The FDA states that health care professionals should “balance the benefits of appropriate anesthesia in young children and pregnant women against the potential risk, especially for procedures that may last longer than 3 hours”. ACOG agrees with and supports this approach, as for any intervention during pregnancy. ACOG supports appropriately informing patients regarding any potential risks. However, by requiring that warnings be added to labels, particularly with the limited evidence regarding potential effects and the extremely low likelihood that the threshold of fetal exposure would be reached, these warnings may cause patients and providers to inappropriately reject the use of these medically indicated drugs. The risks associated with inappropriately withholding these medications include delaying the performance of medically indicated procedures, withholding a medically indicated procedure or substituting it with a less-appropriate procedure, and the potential for unnecessary discomfort or pain. In addition, this announcement is in direct contradiction to longstanding experience, clinical guidance, and the current standard of care (3).

ACOG and Obstetrician-Gynecologist Involvement

The Safety Announcement states that the FDA investigated the potential adverse effects of general anesthetic and sedation drugs via several advisory committee meetings, as well as through research endeavors such as the SmartTots program. The FDA did not seek input from ACOG, obstetrician-gynecologists, and other obstetric providers; such input would have been valuable in the development of this published safety announcement.

In summary:

  • This warning is based on animal studies and pediatric studies; there are no data regarding pregnant women cited in this warning.
  • The clinical significance of these findings is not known.  Additionally, the likelihood that a pregnant woman and her fetus would be vulnerable to a general anesthetic or sedative agent for the time periods suggested in this warning is extremely low.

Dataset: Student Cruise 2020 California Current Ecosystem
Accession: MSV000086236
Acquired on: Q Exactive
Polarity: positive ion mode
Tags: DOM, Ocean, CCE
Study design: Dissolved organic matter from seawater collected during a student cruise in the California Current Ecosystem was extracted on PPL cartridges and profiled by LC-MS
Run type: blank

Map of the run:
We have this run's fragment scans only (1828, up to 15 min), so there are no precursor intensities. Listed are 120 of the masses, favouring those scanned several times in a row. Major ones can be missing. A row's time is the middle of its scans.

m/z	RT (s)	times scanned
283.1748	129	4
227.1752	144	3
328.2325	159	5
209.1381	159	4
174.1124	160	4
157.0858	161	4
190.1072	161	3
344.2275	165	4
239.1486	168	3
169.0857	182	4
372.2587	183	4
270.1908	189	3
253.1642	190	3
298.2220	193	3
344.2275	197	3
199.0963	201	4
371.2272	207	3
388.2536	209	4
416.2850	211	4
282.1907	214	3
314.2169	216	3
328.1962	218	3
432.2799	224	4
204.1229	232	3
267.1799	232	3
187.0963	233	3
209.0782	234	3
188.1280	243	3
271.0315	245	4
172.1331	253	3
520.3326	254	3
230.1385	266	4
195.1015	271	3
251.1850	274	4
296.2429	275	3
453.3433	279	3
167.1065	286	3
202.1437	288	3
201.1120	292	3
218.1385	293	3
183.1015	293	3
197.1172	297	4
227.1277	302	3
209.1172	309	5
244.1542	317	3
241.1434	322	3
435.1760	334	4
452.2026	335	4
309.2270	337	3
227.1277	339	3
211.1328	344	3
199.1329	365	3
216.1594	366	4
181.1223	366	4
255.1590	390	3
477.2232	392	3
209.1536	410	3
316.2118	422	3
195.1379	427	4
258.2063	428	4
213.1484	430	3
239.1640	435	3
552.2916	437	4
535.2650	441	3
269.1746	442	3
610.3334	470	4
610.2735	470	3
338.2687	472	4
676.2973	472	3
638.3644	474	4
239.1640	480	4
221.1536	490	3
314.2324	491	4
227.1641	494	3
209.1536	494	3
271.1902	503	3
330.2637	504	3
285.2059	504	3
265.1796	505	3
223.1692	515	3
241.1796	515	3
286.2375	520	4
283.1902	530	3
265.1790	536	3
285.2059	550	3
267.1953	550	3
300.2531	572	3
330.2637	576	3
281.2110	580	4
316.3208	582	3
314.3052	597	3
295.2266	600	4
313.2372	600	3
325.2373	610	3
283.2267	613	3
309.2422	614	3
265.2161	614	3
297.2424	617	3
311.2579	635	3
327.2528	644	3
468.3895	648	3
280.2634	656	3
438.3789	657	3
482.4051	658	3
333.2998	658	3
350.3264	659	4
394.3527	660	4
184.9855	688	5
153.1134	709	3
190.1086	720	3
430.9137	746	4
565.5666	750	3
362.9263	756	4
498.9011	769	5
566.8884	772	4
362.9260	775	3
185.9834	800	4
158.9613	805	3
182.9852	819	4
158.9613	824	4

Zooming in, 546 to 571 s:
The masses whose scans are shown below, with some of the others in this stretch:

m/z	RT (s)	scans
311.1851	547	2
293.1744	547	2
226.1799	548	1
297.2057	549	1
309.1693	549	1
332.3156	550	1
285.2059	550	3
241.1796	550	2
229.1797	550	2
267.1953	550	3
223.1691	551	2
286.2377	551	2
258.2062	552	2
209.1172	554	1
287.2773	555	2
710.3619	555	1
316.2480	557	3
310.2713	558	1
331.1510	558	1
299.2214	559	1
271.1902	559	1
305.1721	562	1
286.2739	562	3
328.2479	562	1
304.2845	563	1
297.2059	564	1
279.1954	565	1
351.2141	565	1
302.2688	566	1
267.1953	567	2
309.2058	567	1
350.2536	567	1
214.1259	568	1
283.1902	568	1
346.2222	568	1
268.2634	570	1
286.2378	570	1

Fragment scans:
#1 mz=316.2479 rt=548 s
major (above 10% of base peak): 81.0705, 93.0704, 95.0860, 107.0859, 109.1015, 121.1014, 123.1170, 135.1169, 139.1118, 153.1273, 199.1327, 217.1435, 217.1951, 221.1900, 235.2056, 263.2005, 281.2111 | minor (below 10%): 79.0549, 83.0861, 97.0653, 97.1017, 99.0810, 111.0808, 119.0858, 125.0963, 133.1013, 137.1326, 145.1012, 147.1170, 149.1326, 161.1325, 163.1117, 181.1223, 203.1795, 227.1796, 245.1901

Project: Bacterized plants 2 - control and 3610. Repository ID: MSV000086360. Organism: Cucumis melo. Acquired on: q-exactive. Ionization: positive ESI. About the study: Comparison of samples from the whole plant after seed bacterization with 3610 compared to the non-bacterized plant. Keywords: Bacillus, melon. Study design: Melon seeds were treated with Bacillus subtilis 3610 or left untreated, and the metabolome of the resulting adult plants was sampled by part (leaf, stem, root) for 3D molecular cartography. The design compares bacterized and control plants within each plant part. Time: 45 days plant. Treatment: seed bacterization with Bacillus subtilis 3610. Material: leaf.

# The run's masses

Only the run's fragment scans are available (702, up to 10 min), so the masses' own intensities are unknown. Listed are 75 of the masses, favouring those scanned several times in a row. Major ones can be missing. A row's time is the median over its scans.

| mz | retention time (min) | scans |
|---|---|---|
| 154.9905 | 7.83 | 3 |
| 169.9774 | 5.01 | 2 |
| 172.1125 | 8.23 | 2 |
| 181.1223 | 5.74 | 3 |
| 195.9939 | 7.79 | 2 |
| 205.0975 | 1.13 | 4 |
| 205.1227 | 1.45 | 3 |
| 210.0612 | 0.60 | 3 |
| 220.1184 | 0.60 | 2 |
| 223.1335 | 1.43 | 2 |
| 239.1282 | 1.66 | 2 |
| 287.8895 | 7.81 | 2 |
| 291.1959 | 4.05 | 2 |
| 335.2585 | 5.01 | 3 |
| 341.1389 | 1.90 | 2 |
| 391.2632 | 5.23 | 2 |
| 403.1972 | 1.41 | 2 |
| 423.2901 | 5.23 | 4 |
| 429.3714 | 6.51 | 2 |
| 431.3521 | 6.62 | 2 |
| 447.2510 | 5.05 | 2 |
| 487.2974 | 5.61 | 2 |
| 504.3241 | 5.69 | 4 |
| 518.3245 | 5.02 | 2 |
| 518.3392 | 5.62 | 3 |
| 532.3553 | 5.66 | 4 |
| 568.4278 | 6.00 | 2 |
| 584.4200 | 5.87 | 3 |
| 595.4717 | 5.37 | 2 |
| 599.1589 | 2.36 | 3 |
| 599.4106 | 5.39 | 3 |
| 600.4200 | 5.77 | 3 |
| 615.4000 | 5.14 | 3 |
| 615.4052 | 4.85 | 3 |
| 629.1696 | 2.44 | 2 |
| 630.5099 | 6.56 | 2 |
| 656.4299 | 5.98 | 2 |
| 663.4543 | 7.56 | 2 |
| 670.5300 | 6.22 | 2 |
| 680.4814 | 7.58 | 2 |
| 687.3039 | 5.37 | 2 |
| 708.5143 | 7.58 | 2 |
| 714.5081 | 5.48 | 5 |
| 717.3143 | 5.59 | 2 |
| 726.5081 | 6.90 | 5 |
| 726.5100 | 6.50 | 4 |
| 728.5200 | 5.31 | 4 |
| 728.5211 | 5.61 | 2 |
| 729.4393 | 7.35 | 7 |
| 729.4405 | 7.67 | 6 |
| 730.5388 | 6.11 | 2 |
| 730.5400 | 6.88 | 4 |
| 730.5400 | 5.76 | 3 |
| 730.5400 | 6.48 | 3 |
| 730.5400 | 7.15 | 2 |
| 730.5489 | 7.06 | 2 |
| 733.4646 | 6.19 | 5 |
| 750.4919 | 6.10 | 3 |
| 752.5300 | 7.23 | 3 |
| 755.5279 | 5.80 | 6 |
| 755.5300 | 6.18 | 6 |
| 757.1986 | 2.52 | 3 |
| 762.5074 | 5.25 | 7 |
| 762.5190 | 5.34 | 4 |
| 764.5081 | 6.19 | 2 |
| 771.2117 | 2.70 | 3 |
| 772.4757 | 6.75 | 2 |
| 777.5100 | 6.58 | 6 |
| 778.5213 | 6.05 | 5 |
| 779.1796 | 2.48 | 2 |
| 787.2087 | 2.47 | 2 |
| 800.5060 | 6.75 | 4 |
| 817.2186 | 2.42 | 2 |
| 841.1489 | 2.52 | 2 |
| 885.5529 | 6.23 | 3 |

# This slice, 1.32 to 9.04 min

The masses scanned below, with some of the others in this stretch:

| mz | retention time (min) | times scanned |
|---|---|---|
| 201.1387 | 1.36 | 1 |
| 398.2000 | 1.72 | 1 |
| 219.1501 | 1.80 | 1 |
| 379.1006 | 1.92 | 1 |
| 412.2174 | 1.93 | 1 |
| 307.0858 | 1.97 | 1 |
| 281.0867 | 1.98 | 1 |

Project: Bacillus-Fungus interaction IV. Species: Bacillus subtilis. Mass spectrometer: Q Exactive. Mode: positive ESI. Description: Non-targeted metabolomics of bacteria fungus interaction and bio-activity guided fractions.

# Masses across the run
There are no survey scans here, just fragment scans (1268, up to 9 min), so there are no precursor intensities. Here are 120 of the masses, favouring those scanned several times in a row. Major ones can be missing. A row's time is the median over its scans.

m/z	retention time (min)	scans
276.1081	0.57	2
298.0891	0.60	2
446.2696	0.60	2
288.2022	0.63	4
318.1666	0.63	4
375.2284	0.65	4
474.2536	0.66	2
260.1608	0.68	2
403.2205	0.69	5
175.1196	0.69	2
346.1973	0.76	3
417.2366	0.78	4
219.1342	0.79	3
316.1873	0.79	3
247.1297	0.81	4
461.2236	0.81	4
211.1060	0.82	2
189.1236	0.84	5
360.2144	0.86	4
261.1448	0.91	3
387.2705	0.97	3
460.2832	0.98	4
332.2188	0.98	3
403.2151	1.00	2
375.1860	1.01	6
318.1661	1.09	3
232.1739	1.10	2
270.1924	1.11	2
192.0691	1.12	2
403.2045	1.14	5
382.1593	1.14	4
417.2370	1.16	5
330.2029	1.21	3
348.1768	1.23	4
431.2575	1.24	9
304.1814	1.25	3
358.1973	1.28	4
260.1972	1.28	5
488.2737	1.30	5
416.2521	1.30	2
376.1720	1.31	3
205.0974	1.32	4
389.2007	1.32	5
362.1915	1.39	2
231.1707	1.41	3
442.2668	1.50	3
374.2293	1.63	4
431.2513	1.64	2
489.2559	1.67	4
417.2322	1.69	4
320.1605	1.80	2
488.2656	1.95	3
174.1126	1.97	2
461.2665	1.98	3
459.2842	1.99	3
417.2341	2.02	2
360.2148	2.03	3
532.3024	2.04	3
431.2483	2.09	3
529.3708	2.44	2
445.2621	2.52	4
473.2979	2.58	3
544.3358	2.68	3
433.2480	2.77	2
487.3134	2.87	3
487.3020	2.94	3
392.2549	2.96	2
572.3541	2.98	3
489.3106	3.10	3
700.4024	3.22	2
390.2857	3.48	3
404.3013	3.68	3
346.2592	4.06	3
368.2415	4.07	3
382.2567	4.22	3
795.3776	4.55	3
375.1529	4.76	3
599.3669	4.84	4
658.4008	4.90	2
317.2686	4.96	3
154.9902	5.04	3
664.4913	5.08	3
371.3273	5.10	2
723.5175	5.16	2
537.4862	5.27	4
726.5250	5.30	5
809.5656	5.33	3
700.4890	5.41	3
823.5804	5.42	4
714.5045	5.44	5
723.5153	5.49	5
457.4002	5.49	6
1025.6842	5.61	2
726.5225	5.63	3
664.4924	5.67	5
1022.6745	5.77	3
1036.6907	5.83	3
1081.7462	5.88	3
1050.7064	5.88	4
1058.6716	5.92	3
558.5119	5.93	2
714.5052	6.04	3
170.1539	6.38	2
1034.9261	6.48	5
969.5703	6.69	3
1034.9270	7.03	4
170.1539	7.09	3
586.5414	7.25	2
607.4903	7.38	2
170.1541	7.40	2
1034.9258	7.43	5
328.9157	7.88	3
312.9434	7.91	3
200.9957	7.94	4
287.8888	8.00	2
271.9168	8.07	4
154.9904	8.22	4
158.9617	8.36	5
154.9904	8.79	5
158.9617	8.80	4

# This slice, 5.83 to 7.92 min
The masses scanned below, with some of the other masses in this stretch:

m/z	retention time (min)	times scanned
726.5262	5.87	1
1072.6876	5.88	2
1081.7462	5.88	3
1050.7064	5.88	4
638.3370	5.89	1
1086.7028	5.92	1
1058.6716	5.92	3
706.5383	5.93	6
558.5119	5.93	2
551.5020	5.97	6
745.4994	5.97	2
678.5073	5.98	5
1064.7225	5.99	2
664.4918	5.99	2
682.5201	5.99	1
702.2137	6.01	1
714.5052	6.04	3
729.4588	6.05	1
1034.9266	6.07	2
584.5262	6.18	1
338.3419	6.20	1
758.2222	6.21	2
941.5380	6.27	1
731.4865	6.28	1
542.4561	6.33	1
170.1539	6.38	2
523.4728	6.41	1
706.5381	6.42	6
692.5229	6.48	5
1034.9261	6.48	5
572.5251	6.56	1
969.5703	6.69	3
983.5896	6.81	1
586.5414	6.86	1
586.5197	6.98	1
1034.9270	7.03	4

• Input from ACOG and obstetrician-gynecologists was not requested and would have been valuable in the development of this published safety announcement.
  • ACOG is concerned that this warning could potentially dissuade providers from providing medically indicated care during pregnancy.
  • Obstetrician-gynecologists and other obstetric providers should continue to follow ACOG’s clinical guidance as outlined in Committee Opinion 474, Nonobstetric Surgery During Pregnancy.
  • It is important to involve ACOG, obstetrician-gynecologists and other obstetric providers in the development of safety announcements that affect obstetric care.


References

  1. U.S. Food and Drug Administration. FDA Drug Safety Communication: FDA review results in new warnings about using general anesthetics and sedation drugs in young children and pregnant women. Silver Spring (MD): FDA; 2016. Available at: http://www.fda.gov/Drugs/DrugSafety/ucm532356.htm. Retrieved December 16, 2016.

  2. U.S. Food and Drug Administration. FDA statement from Dr. Janet Woodcock, director of FDA’s Center for Drug Evaluation and Research, on new safety information on anesthesia use in young children and pregnant women. Silver Spring (MD): FDA; 2016. Available at: http://www.fda.gov/NewsEvents/Newsroom/PressAnnouncements/ucm533346.htm. Retrieved December 16, 2016.

  3. Nonobstetric surgery during pregnancy. Committee Opinion No. 474. American College of Obstetricians and Gynecologists. Obstet Gynecol 2011;117:420-1. 

This Practice Advisory was developed by the American College of Obstetricians and Gynecologists in collaboration with Christopher M. Zahn, MD; Yasser Y. El-Sayed, MD; Marc Jackson, MD, MBA; Mark A. Turrentine, MD; and Joseph R. Wax, MD.

A Practice Advisory is issued when information on an emergent clinical issue (e.g. clinical study, scientific report, draft regulation) is released that requires an immediate or rapid response, particularly if it is anticipated that it will generate a multitude of inquiries. A Practice Advisory is a brief, focused statement issued within 24-48 hours of the release of this evolving information and constitutes ACOG clinical guidance. A Practice Advisory is issued only on-line for Fellows but may also be used by patients and the media. Practice Advisories are reviewed periodically for reaffirmation, revision, withdrawal or incorporation into other ACOG guidelines.

This document reflects emerging clinical and scientific advances as of the date issued and is subject to change. The information should not be construed as dictating an exclusive course of treatment or procedure to be followed.      


The American College of Obstetricians and Gynecologists (The College), a 501(c)(3) organization, is the nation's leading group of physicians providing health care for women. As a private, voluntary, nonprofit membership organization of more than 57,000 members, The College strongly advocates for quality health care for women, maintains the highest standards of clinical practice and continuing education of its members, promotes patient education, and increases awareness among its members and the public of the changing issues facing women’s health care. The American Congress of Obstetricians and Gynecologists (ACOG), a 501(c)(6) organization, is its companion organization. www.acog.org